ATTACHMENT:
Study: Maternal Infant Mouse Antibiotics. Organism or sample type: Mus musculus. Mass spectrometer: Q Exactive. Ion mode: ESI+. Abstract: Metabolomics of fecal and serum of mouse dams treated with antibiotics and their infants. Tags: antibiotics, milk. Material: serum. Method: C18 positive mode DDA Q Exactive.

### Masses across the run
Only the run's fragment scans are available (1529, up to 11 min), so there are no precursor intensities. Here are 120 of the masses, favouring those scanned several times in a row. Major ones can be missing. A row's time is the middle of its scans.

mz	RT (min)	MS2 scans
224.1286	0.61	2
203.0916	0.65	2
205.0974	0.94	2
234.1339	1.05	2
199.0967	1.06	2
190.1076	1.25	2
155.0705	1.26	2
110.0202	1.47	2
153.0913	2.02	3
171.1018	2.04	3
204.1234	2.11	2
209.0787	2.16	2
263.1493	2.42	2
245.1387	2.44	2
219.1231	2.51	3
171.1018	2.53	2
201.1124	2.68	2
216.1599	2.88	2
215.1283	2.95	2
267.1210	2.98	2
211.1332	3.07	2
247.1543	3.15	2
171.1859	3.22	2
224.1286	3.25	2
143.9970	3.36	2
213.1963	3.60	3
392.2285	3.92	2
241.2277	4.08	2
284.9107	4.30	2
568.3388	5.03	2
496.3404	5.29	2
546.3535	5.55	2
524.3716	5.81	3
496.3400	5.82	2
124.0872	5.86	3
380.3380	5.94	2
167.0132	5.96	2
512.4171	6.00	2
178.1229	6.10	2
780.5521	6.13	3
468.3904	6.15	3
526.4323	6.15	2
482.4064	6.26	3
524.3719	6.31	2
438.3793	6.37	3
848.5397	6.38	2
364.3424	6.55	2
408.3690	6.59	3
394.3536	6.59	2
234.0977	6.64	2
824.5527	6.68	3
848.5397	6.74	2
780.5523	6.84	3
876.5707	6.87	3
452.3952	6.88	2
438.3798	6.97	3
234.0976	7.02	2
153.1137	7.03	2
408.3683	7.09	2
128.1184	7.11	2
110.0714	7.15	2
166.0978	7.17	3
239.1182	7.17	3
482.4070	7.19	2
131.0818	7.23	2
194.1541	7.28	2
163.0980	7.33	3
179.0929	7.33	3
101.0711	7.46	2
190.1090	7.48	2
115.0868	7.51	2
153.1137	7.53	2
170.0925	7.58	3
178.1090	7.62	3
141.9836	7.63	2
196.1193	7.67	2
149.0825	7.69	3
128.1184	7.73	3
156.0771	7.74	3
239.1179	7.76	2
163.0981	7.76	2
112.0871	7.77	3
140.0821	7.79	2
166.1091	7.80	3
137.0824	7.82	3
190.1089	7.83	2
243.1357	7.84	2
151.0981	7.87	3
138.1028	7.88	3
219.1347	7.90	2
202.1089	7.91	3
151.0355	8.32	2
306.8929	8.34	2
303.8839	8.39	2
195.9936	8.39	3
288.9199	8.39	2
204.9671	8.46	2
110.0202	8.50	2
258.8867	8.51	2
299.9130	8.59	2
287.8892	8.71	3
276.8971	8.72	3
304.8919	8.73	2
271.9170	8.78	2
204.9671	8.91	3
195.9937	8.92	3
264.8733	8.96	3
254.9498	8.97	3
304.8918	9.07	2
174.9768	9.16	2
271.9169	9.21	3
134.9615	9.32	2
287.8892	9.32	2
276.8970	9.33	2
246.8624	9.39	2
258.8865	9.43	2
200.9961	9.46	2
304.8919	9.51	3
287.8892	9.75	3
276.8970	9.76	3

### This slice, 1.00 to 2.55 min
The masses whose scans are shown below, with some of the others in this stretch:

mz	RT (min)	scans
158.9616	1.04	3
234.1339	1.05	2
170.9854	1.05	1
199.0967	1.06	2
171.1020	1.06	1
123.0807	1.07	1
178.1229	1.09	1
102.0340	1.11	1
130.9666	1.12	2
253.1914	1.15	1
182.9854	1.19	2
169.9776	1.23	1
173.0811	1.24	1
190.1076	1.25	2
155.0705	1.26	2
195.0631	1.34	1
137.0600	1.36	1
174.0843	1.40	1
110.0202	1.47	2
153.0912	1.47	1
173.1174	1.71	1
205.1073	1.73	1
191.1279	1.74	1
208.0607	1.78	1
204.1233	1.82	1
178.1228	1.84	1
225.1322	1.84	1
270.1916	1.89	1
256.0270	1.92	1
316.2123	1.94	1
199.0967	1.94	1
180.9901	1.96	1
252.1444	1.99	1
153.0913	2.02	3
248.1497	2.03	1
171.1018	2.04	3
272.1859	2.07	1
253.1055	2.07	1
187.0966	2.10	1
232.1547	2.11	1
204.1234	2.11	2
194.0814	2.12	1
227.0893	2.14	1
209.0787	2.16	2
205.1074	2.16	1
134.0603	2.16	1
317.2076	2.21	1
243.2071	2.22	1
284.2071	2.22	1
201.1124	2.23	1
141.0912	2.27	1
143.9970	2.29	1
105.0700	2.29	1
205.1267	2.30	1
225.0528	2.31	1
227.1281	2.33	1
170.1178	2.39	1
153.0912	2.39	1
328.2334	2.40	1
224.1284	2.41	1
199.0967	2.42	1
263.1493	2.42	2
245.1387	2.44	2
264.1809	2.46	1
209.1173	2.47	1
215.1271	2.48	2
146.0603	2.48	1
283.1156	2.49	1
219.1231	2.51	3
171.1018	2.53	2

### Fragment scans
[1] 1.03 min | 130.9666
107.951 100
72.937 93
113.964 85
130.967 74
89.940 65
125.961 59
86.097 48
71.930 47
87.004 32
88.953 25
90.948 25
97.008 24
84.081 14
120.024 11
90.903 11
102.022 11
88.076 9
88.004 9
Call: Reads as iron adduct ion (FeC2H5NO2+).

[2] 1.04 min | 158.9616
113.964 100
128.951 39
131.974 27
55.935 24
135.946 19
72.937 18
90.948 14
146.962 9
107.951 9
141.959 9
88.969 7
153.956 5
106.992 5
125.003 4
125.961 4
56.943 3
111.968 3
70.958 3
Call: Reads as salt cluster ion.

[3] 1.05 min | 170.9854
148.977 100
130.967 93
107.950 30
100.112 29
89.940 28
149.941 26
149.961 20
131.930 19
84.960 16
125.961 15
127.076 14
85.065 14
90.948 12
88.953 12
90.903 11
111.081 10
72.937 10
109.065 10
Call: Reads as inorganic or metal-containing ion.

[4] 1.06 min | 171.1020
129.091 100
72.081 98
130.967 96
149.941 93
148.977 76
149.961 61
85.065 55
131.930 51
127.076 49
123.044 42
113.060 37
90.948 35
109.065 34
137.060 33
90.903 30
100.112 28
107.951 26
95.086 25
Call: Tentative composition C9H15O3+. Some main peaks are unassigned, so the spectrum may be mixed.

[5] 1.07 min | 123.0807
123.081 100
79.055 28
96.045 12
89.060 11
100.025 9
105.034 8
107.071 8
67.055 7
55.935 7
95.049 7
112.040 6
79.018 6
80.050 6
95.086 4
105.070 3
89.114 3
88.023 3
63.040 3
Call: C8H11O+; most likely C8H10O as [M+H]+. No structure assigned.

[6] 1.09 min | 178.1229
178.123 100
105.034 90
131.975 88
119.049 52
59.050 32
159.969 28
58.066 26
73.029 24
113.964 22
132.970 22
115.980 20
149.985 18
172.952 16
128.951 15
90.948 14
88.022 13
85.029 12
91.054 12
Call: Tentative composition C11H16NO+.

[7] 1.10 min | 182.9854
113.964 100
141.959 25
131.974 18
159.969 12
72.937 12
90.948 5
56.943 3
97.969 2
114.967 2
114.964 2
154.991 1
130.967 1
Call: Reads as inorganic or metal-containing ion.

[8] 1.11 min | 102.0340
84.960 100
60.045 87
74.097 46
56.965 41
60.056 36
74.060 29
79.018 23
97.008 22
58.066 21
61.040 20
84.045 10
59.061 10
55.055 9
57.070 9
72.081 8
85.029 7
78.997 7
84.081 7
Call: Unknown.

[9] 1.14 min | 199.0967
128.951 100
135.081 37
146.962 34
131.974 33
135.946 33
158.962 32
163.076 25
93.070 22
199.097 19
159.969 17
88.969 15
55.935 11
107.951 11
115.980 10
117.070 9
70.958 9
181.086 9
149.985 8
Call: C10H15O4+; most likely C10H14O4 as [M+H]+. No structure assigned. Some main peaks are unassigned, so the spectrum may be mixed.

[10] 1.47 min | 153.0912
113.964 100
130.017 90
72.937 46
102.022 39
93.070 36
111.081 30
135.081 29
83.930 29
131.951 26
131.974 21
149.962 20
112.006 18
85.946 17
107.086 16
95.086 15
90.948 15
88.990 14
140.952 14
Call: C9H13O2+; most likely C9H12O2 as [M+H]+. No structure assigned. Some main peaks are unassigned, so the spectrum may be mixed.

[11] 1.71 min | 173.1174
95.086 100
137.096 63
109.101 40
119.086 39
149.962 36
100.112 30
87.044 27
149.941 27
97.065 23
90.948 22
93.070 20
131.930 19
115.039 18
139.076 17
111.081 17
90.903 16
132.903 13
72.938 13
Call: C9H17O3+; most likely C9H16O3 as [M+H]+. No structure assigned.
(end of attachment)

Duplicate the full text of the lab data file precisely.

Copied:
Study: Maternal Infant Mouse Antibiotics. Organism or sample type: Mus musculus. Mass spectrometer: Q Exactive. Ion mode: ESI+. Abstract: Metabolomics of fecal and serum of mouse dams treated with antibiotics and their infants. Tags: antibiotics, milk. Material: serum. Method: C18 positive mode DDA Q Exactive.

### Masses across the run
Only the run's fragment scans are available (1529, up to 11 min), so there are no precursor intensities. Here are 120 of the masses, favouring those scanned several times in a row. Major ones can be missing. A row's time is the middle of its scans.

mz	RT (min)	MS2 scans
224.1286	0.61	2
203.0916	0.65	2
205.0974	0.94	2
234.1339	1.05	2
199.0967	1.06	2
190.1076	1.25	2
155.0705	1.26	2
110.0202	1.47	2
153.0913	2.02	3
171.1018	2.04	3
204.1234	2.11	2
209.0787	2.16	2
263.1493	2.42	2
245.1387	2.44	2
219.1231	2.51	3
171.1018	2.53	2
201.1124	2.68	2
216.1599	2.88	2
215.1283	2.95	2
267.1210	2.98	2
211.1332	3.07	2
247.1543	3.15	2
171.1859	3.22	2
224.1286	3.25	2
143.9970	3.36	2
213.1963	3.60	3
392.2285	3.92	2
241.2277	4.08	2
284.9107	4.30	2
568.3388	5.03	2
496.3404	5.29	2
546.3535	5.55	2
524.3716	5.81	3
496.3400	5.82	2
124.0872	5.86	3
380.3380	5.94	2
167.0132	5.96	2
512.4171	6.00	2
178.1229	6.10	2
780.5521	6.13	3
468.3904	6.15	3
526.4323	6.15	2
482.4064	6.26	3
524.3719	6.31	2
438.3793	6.37	3
848.5397	6.38	2
364.3424	6.55	2
408.3690	6.59	3
394.3536	6.59	2
234.0977	6.64	2
824.5527	6.68	3
848.5397	6.74	2
780.5523	6.84	3
876.5707	6.87	3
452.3952	6.88	2
438.3798	6.97	3
234.0976	7.02	2
153.1137	7.03	2
408.3683	7.09	2
128.1184	7.11	2
110.0714	7.15	2
166.0978	7.17	3
239.1182	7.17	3
482.4070	7.19	2
131.0818	7.23	2
194.1541	7.28	2
163.0980	7.33	3
179.0929	7.33	3
101.0711	7.46	2
190.1090	7.48	2
115.0868	7.51	2
153.1137	7.53	2
170.0925	7.58	3
178.1090	7.62	3
141.9836	7.63	2
196.1193	7.67	2
149.0825	7.69	3
128.1184	7.73	3
156.0771	7.74	3
239.1179	7.76	2
163.0981	7.76	2
112.0871	7.77	3
140.0821	7.79	2
166.1091	7.80	3
137.0824	7.82	3
190.1089	7.83	2
243.1357	7.84	2
151.0981	7.87	3
138.1028	7.88	3
219.1347	7.90	2
202.1089	7.91	3
151.0355	8.32	2
306.8929	8.34	2
303.8839	8.39	2
195.9936	8.39	3
288.9199	8.39	2
204.9671	8.46	2
110.0202	8.50	2
258.8867	8.51	2
299.9130	8.59	2
287.8892	8.71	3
276.8971	8.72	3
304.8919	8.73	2
271.9170	8.78	2
204.9671	8.91	3
195.9937	8.92	3
264.8733	8.96	3
254.9498	8.97	3
304.8918	9.07	2
174.9768	9.16	2
271.9169	9.21	3
134.9615	9.32	2
287.8892	9.32	2
276.8970	9.33	2
246.8624	9.39	2
258.8865	9.43	2
200.9961	9.46	2
304.8919	9.51	3
287.8892	9.75	3
276.8970	9.76	3

### This slice, 1.00 to 2.55 min
The masses whose scans are shown below, with some of the others in this stretch:

mz	RT (min)	scans
158.9616	1.04	3
234.1339	1.05	2
170.9854	1.05	1
199.0967	1.06	2
171.1020	1.06	1
123.0807	1.07	1
178.1229	1.09	1
102.0340	1.11	1
130.9666	1.12	2
253.1914	1.15	1
182.9854	1.19	2
169.9776	1.23	1
173.0811	1.24	1
190.1076	1.25	2
155.0705	1.26	2
195.0631	1.34	1
137.0600	1.36	1
174.0843	1.40	1
110.0202	1.47	2
153.0912	1.47	1
173.1174	1.71	1
205.1073	1.73	1
191.1279	1.74	1
208.0607	1.78	1
204.1233	1.82	1
178.1228	1.84	1
225.1322	1.84	1
270.1916	1.89	1
256.0270	1.92	1
316.2123	1.94	1
199.0967	1.94	1
180.9901	1.96	1
252.1444	1.99	1
153.0913	2.02	3
248.1497	2.03	1
171.1018	2.04	3
272.1859	2.07	1
253.1055	2.07	1
187.0966	2.10	1
232.1547	2.11	1
204.1234	2.11	2
194.0814	2.12	1
227.0893	2.14	1
209.0787	2.16	2
205.1074	2.16	1
134.0603	2.16	1
317.2076	2.21	1
243.2071	2.22	1
284.2071	2.22	1
201.1124	2.23	1
141.0912	2.27	1
143.9970	2.29	1
105.0700	2.29	1
205.1267	2.30	1
225.0528	2.31	1
227.1281	2.33	1
170.1178	2.39	1
153.0912	2.39	1
328.2334	2.40	1
224.1284	2.41	1
199.0967	2.42	1
263.1493	2.42	2
245.1387	2.44	2
264.1809	2.46	1
209.1173	2.47	1
215.1271	2.48	2
146.0603	2.48	1
283.1156	2.49	1
219.1231	2.51	3
171.1018	2.53	2

### Fragment scans
[1] 1.03 min | 130.9666
107.951 100
72.937 93
113.964 85
130.967 74
89.940 65
125.961 59
86.097 48
71.930 47
87.004 32
88.953 25
90.948 25
97.008 24
84.081 14
120.024 11
90.903 11
102.022 11
88.076 9
88.004 9
Call: Reads as iron adduct ion (FeC2H5NO2+).

[2] 1.04 min | 158.9616
113.964 100
128.951 39
131.974 27
55.935 24
135.946 19
72.937 18
90.948 14
146.962 9
107.951 9
141.959 9
88.969 7
153.956 5
106.992 5
125.003 4
125.961 4
56.943 3
111.968 3
70.958 3
Call: Reads as salt cluster ion.

[3] 1.05 min | 170.9854
148.977 100
130.967 93
107.950 30
100.112 29
89.940 28
149.941 26
149.961 20
131.930 19
84.960 16
125.961 15
127.076 14
85.065 14
90.948 12
88.953 12
90.903 11
111.081 10
72.937 10
109.065 10
Call: Reads as inorganic or metal-containing ion.

[4] 1.06 min | 171.1020
129.091 100
72.081 98
130.967 96
149.941 93
148.977 76
149.961 61
85.065 55
131.930 51
127.076 49
123.044 42
113.060 37
90.948 35
109.065 34
137.060 33
90.903 30
100.112 28
107.951 26
95.086 25
Call: Tentative composition C9H15O3+. Some main peaks are unassigned, so the spectrum may be mixed.

[5] 1.07 min | 123.0807
123.081 100
79.055 28
96.045 12
89.060 11
100.025 9
105.034 8
107.071 8
67.055 7
55.935 7
95.049 7
112.040 6
79.018 6
80.050 6
95.086 4
105.070 3
89.114 3
88.023 3
63.040 3
Call: C8H11O+; most likely C8H10O as [M+H]+. No structure assigned.

[6] 1.09 min | 178.1229
178.123 100
105.034 90
131.975 88
119.049 52
59.050 32
159.969 28
58.066 26
73.029 24
113.964 22
132.970 22
115.980 20
149.985 18
172.952 16
128.951 15
90.948 14
88.022 13
85.029 12
91.054 12
Call: Tentative composition C11H16NO+.

[7] 1.10 min | 182.9854
113.964 100
141.959 25
131.974 18
159.969 12
72.937 12
90.948 5
56.943 3
97.969 2
114.967 2
114.964 2
154.991 1
130.967 1
Call: Reads as inorganic or metal-containing ion.

[8] 1.11 min | 102.0340
84.960 100
60.045 87
74.097 46
56.965 41
60.056 36
74.060 29
79.018 23
97.008 22
58.066 21
61.040 20
84.045 10
59.061 10
55.055 9
57.070 9
72.081 8
85.029 7
78.997 7
84.081 7
Call: Unknown.

[9] 1.14 min | 199.0967
128.951 100
135.081 37
146.962 34
131.974 33
135.946 33
158.962 32
163.076 25
93.070 22
199.097 19
159.969 17
88.969 15
55.935 11
107.951 11
115.980 10
117.070 9
70.958 9
181.086 9
149.985 8
Call: C10H15O4+; most likely C10H14O4 as [M+H]+. No structure assigned. Some main peaks are unassigned, so the spectrum may be mixed.

[10] 1.47 min | 153.0912
113.964 100
130.017 90
72.937 46
102.022 39
93.070 36
111.081 30
135.081 29
83.930 29
131.951 26
131.974 21
149.962 20
112.006 18
85.946 17
107.086 16
95.086 15
90.948 15
88.990 14
140.952 14
Call: C9H13O2+; most likely C9H12O2 as [M+H]+. No structure assigned. Some main peaks are unassigned, so the spectrum may be mixed.

[11] 1.71 min | 173.1174
95.086 100
137.096 63
109.101 40
119.086 39
149.962 36
100.112 30
87.044 27
149.941 27
97.065 23
90.948 22
93.070 20
131.930 19
115.039 18
139.076 17
111.081 17
90.903 16
132.903 13
72.938 13
Call: C9H17O3+; most likely C9H16O3 as [M+H]+. No structure assigned.